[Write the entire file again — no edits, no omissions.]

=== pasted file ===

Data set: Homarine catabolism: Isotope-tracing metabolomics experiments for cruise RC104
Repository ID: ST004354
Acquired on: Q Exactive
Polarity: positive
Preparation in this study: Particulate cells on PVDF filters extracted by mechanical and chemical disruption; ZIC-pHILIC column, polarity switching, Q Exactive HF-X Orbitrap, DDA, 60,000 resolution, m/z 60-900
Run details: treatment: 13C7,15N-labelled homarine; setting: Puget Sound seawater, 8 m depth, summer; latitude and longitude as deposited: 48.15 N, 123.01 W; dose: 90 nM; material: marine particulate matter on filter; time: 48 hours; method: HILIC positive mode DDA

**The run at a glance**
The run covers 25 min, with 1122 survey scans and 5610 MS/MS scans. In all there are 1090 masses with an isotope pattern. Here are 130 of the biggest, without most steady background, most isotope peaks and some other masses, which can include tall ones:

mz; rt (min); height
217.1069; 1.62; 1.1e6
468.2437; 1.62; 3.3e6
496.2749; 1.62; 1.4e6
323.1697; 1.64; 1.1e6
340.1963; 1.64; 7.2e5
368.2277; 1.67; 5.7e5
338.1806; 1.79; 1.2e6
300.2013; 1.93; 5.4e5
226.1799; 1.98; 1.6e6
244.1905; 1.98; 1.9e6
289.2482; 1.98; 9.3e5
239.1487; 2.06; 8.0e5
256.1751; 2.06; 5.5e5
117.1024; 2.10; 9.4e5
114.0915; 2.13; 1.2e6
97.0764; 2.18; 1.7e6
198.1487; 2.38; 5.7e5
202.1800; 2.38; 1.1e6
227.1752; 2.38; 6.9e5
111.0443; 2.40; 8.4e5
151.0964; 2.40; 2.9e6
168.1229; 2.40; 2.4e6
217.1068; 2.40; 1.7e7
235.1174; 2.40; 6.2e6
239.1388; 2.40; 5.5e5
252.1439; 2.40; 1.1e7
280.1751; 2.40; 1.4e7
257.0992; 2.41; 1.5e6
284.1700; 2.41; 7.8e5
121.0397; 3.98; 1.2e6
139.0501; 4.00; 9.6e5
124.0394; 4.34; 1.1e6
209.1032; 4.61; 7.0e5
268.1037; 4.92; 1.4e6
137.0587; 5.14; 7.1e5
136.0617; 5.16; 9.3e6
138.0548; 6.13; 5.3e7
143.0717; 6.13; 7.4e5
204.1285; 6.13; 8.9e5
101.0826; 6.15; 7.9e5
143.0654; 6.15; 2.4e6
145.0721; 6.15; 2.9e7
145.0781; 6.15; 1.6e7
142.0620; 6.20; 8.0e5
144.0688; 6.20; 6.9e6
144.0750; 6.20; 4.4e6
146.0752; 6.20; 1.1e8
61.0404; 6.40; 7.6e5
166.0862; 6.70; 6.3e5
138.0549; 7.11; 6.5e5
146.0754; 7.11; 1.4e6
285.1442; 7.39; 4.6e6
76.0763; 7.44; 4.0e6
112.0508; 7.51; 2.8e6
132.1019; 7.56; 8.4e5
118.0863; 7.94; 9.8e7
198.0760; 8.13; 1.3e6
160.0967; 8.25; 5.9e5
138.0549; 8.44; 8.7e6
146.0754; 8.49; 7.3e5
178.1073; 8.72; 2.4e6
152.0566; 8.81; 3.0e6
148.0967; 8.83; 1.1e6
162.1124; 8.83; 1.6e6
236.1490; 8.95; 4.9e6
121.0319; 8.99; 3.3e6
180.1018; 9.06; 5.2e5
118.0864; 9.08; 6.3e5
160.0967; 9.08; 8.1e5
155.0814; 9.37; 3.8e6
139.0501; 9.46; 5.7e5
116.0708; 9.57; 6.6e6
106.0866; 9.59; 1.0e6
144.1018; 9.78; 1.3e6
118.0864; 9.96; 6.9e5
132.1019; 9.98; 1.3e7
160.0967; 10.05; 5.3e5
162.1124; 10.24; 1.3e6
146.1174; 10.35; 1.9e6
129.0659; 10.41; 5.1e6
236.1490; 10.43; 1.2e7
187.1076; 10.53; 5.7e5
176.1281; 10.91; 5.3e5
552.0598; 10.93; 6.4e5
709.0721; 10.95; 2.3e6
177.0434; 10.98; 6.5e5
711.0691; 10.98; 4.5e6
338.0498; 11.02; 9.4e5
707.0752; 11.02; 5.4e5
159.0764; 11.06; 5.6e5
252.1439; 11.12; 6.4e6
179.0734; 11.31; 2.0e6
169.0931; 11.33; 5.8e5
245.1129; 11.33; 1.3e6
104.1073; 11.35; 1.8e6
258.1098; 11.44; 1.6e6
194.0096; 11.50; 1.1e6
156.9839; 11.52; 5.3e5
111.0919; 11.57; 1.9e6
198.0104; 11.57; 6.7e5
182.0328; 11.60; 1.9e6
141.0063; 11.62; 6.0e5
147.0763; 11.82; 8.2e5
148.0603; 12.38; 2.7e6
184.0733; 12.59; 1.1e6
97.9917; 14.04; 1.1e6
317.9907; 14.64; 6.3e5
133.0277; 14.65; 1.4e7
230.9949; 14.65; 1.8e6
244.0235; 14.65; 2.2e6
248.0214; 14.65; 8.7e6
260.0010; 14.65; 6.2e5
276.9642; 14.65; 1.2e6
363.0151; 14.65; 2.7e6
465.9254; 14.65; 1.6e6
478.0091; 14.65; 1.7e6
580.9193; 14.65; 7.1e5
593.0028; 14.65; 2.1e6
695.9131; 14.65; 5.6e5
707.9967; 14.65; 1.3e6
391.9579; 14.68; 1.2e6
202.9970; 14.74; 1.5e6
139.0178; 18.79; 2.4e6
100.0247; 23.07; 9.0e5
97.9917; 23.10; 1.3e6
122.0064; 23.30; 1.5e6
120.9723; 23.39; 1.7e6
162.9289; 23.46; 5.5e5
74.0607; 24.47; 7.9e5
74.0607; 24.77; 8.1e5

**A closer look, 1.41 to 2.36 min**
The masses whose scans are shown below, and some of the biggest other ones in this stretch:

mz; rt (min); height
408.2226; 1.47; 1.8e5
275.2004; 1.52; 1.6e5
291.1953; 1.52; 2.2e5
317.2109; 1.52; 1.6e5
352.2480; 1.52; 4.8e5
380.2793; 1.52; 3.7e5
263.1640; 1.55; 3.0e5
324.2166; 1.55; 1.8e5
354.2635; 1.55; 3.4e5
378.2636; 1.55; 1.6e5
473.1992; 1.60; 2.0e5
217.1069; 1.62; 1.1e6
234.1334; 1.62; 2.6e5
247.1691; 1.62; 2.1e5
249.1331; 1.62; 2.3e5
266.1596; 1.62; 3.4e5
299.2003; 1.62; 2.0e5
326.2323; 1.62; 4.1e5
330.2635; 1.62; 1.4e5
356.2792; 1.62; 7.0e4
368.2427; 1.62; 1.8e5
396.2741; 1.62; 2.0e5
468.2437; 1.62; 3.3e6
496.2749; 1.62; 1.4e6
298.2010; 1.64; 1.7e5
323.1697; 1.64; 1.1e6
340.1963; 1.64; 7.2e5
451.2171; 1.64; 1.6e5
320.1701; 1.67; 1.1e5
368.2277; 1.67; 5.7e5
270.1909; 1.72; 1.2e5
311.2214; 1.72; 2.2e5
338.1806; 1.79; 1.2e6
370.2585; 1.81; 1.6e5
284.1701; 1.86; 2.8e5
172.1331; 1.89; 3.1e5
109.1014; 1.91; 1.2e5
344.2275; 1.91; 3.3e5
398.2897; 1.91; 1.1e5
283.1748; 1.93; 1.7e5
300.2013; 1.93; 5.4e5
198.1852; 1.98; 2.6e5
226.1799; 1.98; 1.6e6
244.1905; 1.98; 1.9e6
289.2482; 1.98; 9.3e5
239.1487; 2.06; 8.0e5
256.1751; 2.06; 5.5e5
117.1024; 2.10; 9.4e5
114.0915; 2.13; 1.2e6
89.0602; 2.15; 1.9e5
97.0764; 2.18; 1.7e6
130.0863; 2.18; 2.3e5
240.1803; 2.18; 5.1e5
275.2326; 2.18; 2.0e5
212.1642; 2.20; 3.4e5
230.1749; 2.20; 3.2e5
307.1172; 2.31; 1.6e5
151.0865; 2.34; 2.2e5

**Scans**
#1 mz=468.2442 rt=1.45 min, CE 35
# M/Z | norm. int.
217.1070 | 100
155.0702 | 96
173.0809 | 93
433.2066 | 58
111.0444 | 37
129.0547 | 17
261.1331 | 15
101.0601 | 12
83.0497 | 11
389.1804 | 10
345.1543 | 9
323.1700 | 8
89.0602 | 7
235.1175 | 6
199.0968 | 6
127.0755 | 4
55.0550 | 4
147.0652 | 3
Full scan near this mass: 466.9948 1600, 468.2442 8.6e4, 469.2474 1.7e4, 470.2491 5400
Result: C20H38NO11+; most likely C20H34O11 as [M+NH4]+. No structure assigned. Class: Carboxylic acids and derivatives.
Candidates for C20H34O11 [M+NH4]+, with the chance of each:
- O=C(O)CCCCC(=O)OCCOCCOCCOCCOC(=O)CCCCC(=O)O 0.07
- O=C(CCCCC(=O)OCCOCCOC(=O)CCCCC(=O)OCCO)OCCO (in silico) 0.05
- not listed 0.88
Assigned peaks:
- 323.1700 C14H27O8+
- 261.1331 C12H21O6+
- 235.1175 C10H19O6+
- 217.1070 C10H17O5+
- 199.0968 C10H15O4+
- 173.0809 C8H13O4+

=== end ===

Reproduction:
Data set: Homarine catabolism: Isotope-tracing metabolomics experiments for cruise RC104
Repository ID: ST004354
Acquired on: Q Exactive
Polarity: positive
Preparation in this study: Particulate cells on PVDF filters extracted by mechanical and chemical disruption; ZIC-pHILIC column, polarity switching, Q Exactive HF-X Orbitrap, DDA, 60,000 resolution, m/z 60-900
Run details: treatment: 13C7,15N-labelled homarine; setting: Puget Sound seawater, 8 m depth, summer; latitude and longitude as deposited: 48.15 N, 123.01 W; dose: 90 nM; material: marine particulate matter on filter; time: 48 hours; method: HILIC positive mode DDA

**The run at a glance**
The run covers 25 min, with 1122 survey scans and 5610 MS/MS scans. In all there are 1090 masses with an isotope pattern. Here are 130 of the biggest, without most steady background, most isotope peaks and some other masses, which can include tall ones:

mz; rt (min); height
217.1069; 1.62; 1.1e6
468.2437; 1.62; 3.3e6
496.2749; 1.62; 1.4e6
323.1697; 1.64; 1.1e6
340.1963; 1.64; 7.2e5
368.2277; 1.67; 5.7e5
338.1806; 1.79; 1.2e6
300.2013; 1.93; 5.4e5
226.1799; 1.98; 1.6e6
244.1905; 1.98; 1.9e6
289.2482; 1.98; 9.3e5
239.1487; 2.06; 8.0e5
256.1751; 2.06; 5.5e5
117.1024; 2.10; 9.4e5
114.0915; 2.13; 1.2e6
97.0764; 2.18; 1.7e6
198.1487; 2.38; 5.7e5
202.1800; 2.38; 1.1e6
227.1752; 2.38; 6.9e5
111.0443; 2.40; 8.4e5
151.0964; 2.40; 2.9e6
168.1229; 2.40; 2.4e6
217.1068; 2.40; 1.7e7
235.1174; 2.40; 6.2e6
239.1388; 2.40; 5.5e5
252.1439; 2.40; 1.1e7
280.1751; 2.40; 1.4e7
257.0992; 2.41; 1.5e6
284.1700; 2.41; 7.8e5
121.0397; 3.98; 1.2e6
139.0501; 4.00; 9.6e5
124.0394; 4.34; 1.1e6
209.1032; 4.61; 7.0e5
268.1037; 4.92; 1.4e6
137.0587; 5.14; 7.1e5
136.0617; 5.16; 9.3e6
138.0548; 6.13; 5.3e7
143.0717; 6.13; 7.4e5
204.1285; 6.13; 8.9e5
101.0826; 6.15; 7.9e5
143.0654; 6.15; 2.4e6
145.0721; 6.15; 2.9e7
145.0781; 6.15; 1.6e7
142.0620; 6.20; 8.0e5
144.0688; 6.20; 6.9e6
144.0750; 6.20; 4.4e6
146.0752; 6.20; 1.1e8
61.0404; 6.40; 7.6e5
166.0862; 6.70; 6.3e5
138.0549; 7.11; 6.5e5
146.0754; 7.11; 1.4e6
285.1442; 7.39; 4.6e6
76.0763; 7.44; 4.0e6
112.0508; 7.51; 2.8e6
132.1019; 7.56; 8.4e5
118.0863; 7.94; 9.8e7
198.0760; 8.13; 1.3e6
160.0967; 8.25; 5.9e5
138.0549; 8.44; 8.7e6
146.0754; 8.49; 7.3e5
178.1073; 8.72; 2.4e6
152.0566; 8.81; 3.0e6
148.0967; 8.83; 1.1e6
162.1124; 8.83; 1.6e6
236.1490; 8.95; 4.9e6
121.0319; 8.99; 3.3e6
180.1018; 9.06; 5.2e5
118.0864; 9.08; 6.3e5
160.0967; 9.08; 8.1e5
155.0814; 9.37; 3.8e6
139.0501; 9.46; 5.7e5
116.0708; 9.57; 6.6e6
106.0866; 9.59; 1.0e6
144.1018; 9.78; 1.3e6
118.0864; 9.96; 6.9e5
132.1019; 9.98; 1.3e7
160.0967; 10.05; 5.3e5
162.1124; 10.24; 1.3e6
146.1174; 10.35; 1.9e6
129.0659; 10.41; 5.1e6
236.1490; 10.43; 1.2e7
187.1076; 10.53; 5.7e5
176.1281; 10.91; 5.3e5
552.0598; 10.93; 6.4e5
709.0721; 10.95; 2.3e6
177.0434; 10.98; 6.5e5
711.0691; 10.98; 4.5e6
338.0498; 11.02; 9.4e5
707.0752; 11.02; 5.4e5
159.0764; 11.06; 5.6e5
252.1439; 11.12; 6.4e6
179.0734; 11.31; 2.0e6
169.0931; 11.33; 5.8e5
245.1129; 11.33; 1.3e6
104.1073; 11.35; 1.8e6
258.1098; 11.44; 1.6e6
194.0096; 11.50; 1.1e6
156.9839; 11.52; 5.3e5
111.0919; 11.57; 1.9e6
198.0104; 11.57; 6.7e5
182.0328; 11.60; 1.9e6
141.0063; 11.62; 6.0e5
147.0763; 11.82; 8.2e5
148.0603; 12.38; 2.7e6
184.0733; 12.59; 1.1e6
97.9917; 14.04; 1.1e6
317.9907; 14.64; 6.3e5
133.0277; 14.65; 1.4e7
230.9949; 14.65; 1.8e6
244.0235; 14.65; 2.2e6
248.0214; 14.65; 8.7e6
260.0010; 14.65; 6.2e5
276.9642; 14.65; 1.2e6
363.0151; 14.65; 2.7e6
465.9254; 14.65; 1.6e6
478.0091; 14.65; 1.7e6
580.9193; 14.65; 7.1e5
593.0028; 14.65; 2.1e6
695.9131; 14.65; 5.6e5
707.9967; 14.65; 1.3e6
391.9579; 14.68; 1.2e6
202.9970; 14.74; 1.5e6
139.0178; 18.79; 2.4e6
100.0247; 23.07; 9.0e5
97.9917; 23.10; 1.3e6
122.0064; 23.30; 1.5e6
120.9723; 23.39; 1.7e6
162.9289; 23.46; 5.5e5
74.0607; 24.47; 7.9e5
74.0607; 24.77; 8.1e5

**A closer look, 1.41 to 2.36 min**
The masses whose scans are shown below, and some of the biggest other ones in this stretch:

mz; rt (min); height
408.2226; 1.47; 1.8e5
275.2004; 1.52; 1.6e5
291.1953; 1.52; 2.2e5
317.2109; 1.52; 1.6e5
352.2480; 1.52; 4.8e5
380.2793; 1.52; 3.7e5
263.1640; 1.55; 3.0e5
324.2166; 1.55; 1.8e5
354.2635; 1.55; 3.4e5
378.2636; 1.55; 1.6e5
473.1992; 1.60; 2.0e5
217.1069; 1.62; 1.1e6
234.1334; 1.62; 2.6e5
247.1691; 1.62; 2.1e5
249.1331; 1.62; 2.3e5
266.1596; 1.62; 3.4e5
299.2003; 1.62; 2.0e5
326.2323; 1.62; 4.1e5
330.2635; 1.62; 1.4e5
356.2792; 1.62; 7.0e4
368.2427; 1.62; 1.8e5
396.2741; 1.62; 2.0e5
468.2437; 1.62; 3.3e6
496.2749; 1.62; 1.4e6
298.2010; 1.64; 1.7e5
323.1697; 1.64; 1.1e6
340.1963; 1.64; 7.2e5
451.2171; 1.64; 1.6e5
320.1701; 1.67; 1.1e5
368.2277; 1.67; 5.7e5
270.1909; 1.72; 1.2e5
311.2214; 1.72; 2.2e5
338.1806; 1.79; 1.2e6
370.2585; 1.81; 1.6e5
284.1701; 1.86; 2.8e5
172.1331; 1.89; 3.1e5
109.1014; 1.91; 1.2e5
344.2275; 1.91; 3.3e5
398.2897; 1.91; 1.1e5
283.1748; 1.93; 1.7e5
300.2013; 1.93; 5.4e5
198.1852; 1.98; 2.6e5
226.1799; 1.98; 1.6e6
244.1905; 1.98; 1.9e6
289.2482; 1.98; 9.3e5
239.1487; 2.06; 8.0e5
256.1751; 2.06; 5.5e5
117.1024; 2.10; 9.4e5
114.0915; 2.13; 1.2e6
89.0602; 2.15; 1.9e5
97.0764; 2.18; 1.7e6
130.0863; 2.18; 2.3e5
240.1803; 2.18; 5.1e5
275.2326; 2.18; 2.0e5
212.1642; 2.20; 3.4e5
230.1749; 2.20; 3.2e5
307.1172; 2.31; 1.6e5
151.0865; 2.34; 2.2e5

**Scans**
#1 mz=468.2442 rt=1.45 min, CE 35
# M/Z | norm. int.
217.1070 | 100
155.0702 | 96
173.0809 | 93
433.2066 | 58
111.0444 | 37
129.0547 | 17
261.1331 | 15
101.0601 | 12
83.0497 | 11
389.1804 | 10
345.1543 | 9
323.1700 | 8
89.0602 | 7
235.1175 | 6
199.0968 | 6
127.0755 | 4
55.0550 | 4
147.0652 | 3
Full scan near this mass: 466.9948 1600, 468.2442 8.6e4, 469.2474 1.7e4, 470.2491 5400
Result: C20H38NO11+; most likely C20H34O11 as [M+NH4]+. No structure assigned. Class: Carboxylic acids and derivatives.
Candidates for C20H34O11 [M+NH4]+, with the chance of each:
- O=C(O)CCCCC(=O)OCCOCCOCCOCCOC(=O)CCCCC(=O)O 0.07
- O=C(CCCCC(=O)OCCOCCOC(=O)CCCCC(=O)OCCO)OCCO (in silico) 0.05
- not listed 0.88
Assigned peaks:
- 323.1700 C14H27O8+
- 261.1331 C12H21O6+
- 235.1175 C10H19O6+
- 217.1070 C10H17O5+
- 199.0968 C10H15O4+
- 173.0809 C8H13O4+